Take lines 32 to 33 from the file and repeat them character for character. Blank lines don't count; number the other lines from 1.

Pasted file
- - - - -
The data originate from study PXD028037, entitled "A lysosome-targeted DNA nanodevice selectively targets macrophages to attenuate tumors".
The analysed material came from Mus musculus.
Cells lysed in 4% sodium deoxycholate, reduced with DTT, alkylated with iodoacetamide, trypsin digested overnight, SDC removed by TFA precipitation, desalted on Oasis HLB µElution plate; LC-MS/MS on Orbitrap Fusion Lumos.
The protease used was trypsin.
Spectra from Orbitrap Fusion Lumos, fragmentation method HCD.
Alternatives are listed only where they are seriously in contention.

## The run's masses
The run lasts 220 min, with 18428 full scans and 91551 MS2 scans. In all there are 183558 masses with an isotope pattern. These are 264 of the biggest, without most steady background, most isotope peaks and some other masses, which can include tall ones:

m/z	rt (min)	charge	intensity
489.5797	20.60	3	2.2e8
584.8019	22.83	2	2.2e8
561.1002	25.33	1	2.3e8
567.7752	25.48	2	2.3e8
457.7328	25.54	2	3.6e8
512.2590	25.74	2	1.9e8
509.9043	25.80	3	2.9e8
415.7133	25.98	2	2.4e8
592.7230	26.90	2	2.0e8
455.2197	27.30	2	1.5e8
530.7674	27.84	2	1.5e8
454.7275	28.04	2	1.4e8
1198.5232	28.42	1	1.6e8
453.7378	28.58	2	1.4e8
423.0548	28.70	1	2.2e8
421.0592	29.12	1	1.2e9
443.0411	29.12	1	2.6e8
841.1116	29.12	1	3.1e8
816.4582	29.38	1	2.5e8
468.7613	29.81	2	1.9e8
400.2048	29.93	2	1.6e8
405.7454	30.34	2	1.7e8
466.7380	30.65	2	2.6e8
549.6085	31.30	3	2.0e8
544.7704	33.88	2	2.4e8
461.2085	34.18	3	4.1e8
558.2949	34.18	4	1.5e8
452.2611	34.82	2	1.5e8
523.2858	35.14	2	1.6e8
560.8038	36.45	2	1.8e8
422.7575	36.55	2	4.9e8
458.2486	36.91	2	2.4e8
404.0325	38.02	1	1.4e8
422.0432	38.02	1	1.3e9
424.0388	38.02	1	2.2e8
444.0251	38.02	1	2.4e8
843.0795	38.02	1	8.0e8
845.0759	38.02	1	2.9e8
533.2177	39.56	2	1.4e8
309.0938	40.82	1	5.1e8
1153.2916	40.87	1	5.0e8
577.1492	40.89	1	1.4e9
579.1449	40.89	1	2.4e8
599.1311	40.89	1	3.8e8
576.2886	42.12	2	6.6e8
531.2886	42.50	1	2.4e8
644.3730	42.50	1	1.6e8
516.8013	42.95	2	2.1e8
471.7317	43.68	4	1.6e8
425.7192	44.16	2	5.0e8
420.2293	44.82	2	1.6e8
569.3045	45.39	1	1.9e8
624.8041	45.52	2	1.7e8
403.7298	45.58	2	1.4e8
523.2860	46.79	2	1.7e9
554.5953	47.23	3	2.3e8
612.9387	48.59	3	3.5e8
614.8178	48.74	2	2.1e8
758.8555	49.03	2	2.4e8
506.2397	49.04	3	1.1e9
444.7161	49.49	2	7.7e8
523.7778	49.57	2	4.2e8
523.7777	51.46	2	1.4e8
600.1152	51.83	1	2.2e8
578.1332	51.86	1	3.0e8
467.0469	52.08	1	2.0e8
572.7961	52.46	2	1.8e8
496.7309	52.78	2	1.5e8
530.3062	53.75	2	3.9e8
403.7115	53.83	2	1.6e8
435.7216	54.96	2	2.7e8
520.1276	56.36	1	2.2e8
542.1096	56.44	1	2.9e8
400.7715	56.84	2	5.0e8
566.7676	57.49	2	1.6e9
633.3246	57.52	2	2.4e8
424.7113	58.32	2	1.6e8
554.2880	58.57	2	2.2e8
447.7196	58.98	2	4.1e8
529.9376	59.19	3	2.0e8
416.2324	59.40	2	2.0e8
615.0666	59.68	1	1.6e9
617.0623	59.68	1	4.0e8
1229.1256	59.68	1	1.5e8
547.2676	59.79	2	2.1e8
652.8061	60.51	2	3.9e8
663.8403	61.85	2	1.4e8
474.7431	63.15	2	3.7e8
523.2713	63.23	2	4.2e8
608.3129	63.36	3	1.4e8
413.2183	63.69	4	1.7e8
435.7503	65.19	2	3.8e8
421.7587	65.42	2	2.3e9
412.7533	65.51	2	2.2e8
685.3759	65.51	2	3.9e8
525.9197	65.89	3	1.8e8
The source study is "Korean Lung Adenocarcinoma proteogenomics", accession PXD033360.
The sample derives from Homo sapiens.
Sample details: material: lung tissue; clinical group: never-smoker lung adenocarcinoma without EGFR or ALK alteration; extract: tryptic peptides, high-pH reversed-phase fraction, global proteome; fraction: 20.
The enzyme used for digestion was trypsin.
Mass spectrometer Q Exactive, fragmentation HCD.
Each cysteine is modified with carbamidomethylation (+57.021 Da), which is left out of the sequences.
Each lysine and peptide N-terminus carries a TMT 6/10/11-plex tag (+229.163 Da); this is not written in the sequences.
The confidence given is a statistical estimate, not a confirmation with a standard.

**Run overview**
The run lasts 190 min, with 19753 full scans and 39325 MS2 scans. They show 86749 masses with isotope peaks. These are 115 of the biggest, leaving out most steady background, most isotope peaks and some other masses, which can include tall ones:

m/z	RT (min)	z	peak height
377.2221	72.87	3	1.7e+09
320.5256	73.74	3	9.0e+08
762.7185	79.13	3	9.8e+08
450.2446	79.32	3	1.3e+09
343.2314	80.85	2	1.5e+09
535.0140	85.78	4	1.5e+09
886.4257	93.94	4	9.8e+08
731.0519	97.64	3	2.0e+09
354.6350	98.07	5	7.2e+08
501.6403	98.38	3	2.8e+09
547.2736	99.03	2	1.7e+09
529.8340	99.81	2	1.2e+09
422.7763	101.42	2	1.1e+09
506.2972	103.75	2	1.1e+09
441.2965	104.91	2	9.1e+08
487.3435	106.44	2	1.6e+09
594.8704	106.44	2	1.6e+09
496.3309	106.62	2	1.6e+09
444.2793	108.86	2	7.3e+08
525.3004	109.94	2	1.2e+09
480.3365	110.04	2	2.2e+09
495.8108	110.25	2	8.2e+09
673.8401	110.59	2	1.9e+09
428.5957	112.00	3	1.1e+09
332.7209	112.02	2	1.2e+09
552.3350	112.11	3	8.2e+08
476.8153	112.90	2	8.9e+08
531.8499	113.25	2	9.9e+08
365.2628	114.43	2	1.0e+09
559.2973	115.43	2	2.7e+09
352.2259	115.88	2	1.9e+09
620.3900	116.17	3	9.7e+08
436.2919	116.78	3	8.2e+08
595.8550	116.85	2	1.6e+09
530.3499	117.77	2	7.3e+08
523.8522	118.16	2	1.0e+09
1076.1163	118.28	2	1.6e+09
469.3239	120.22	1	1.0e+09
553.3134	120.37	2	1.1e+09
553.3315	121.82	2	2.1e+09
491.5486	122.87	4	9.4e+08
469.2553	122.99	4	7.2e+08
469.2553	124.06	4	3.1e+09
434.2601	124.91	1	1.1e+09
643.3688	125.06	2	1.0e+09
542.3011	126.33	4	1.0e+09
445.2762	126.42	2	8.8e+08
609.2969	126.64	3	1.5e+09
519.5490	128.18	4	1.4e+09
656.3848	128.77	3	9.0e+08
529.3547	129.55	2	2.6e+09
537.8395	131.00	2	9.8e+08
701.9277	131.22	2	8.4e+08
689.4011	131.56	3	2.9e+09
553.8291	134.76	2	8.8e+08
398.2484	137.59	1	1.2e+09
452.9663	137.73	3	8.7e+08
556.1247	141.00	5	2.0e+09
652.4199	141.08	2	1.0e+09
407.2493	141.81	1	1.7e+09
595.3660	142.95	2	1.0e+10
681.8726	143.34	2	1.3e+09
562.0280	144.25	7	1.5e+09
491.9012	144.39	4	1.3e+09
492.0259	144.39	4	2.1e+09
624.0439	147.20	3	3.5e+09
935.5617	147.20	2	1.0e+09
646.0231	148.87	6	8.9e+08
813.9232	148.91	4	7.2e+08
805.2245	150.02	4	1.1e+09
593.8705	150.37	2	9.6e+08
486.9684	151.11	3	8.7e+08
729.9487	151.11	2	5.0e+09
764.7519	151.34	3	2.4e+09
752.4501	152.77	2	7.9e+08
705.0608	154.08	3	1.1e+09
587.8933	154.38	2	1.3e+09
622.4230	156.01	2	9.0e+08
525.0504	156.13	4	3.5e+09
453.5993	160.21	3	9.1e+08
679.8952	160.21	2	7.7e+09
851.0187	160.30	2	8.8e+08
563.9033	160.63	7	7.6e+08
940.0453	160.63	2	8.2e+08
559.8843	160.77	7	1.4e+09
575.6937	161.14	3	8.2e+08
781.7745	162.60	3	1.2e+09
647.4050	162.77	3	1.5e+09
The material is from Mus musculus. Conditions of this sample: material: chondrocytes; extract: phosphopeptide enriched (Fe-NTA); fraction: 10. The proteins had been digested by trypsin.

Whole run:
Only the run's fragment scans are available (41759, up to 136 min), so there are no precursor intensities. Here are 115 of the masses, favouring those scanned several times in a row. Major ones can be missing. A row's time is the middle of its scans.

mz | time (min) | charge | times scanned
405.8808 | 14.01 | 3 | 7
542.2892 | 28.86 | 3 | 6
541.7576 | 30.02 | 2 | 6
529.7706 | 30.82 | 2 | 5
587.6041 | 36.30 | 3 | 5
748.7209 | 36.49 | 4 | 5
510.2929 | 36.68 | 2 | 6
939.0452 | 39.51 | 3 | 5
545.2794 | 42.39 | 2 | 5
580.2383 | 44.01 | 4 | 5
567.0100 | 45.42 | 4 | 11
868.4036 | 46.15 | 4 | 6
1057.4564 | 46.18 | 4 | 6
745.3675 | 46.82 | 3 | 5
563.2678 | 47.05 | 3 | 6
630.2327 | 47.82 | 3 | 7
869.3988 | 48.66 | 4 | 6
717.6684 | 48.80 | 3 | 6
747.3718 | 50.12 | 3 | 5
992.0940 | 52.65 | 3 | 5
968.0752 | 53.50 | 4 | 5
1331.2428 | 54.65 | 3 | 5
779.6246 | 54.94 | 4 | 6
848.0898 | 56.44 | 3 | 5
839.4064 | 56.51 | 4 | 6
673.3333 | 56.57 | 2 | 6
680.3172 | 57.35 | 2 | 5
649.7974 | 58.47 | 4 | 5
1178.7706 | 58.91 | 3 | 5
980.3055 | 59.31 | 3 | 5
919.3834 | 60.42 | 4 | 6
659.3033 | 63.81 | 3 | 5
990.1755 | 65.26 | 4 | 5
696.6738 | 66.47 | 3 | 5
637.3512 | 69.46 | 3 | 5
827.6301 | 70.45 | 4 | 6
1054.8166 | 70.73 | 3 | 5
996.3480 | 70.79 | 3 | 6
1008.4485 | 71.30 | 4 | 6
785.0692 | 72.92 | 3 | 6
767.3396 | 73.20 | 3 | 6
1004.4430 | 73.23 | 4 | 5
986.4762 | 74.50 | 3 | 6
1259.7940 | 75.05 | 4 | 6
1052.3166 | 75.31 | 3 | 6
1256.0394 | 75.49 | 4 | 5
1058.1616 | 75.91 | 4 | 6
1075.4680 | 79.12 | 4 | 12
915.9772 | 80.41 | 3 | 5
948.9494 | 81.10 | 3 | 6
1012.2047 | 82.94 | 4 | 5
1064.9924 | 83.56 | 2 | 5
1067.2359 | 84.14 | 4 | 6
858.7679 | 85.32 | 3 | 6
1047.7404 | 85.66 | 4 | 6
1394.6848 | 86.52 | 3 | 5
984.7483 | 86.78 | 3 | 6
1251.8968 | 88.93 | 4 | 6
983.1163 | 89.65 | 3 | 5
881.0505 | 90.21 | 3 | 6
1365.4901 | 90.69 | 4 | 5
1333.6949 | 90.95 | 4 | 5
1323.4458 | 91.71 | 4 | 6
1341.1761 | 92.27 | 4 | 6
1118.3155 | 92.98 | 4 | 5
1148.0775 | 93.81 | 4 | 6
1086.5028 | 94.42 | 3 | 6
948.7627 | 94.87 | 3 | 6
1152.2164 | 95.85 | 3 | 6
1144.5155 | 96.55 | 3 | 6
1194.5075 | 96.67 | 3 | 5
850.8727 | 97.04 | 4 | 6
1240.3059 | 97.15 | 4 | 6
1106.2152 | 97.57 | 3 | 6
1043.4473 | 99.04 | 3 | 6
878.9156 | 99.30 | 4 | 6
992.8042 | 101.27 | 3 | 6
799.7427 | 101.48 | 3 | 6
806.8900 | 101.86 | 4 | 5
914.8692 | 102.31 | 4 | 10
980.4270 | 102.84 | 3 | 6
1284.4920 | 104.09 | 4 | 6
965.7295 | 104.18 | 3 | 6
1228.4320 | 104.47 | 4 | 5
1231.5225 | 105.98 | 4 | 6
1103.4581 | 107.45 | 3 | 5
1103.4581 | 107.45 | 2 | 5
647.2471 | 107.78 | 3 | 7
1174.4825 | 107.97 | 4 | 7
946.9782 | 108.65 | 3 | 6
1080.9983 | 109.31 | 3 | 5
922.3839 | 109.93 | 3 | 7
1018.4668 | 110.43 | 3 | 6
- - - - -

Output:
466.7380	30.65	2	2.6e8
549.6085	31.30	3	2.0e8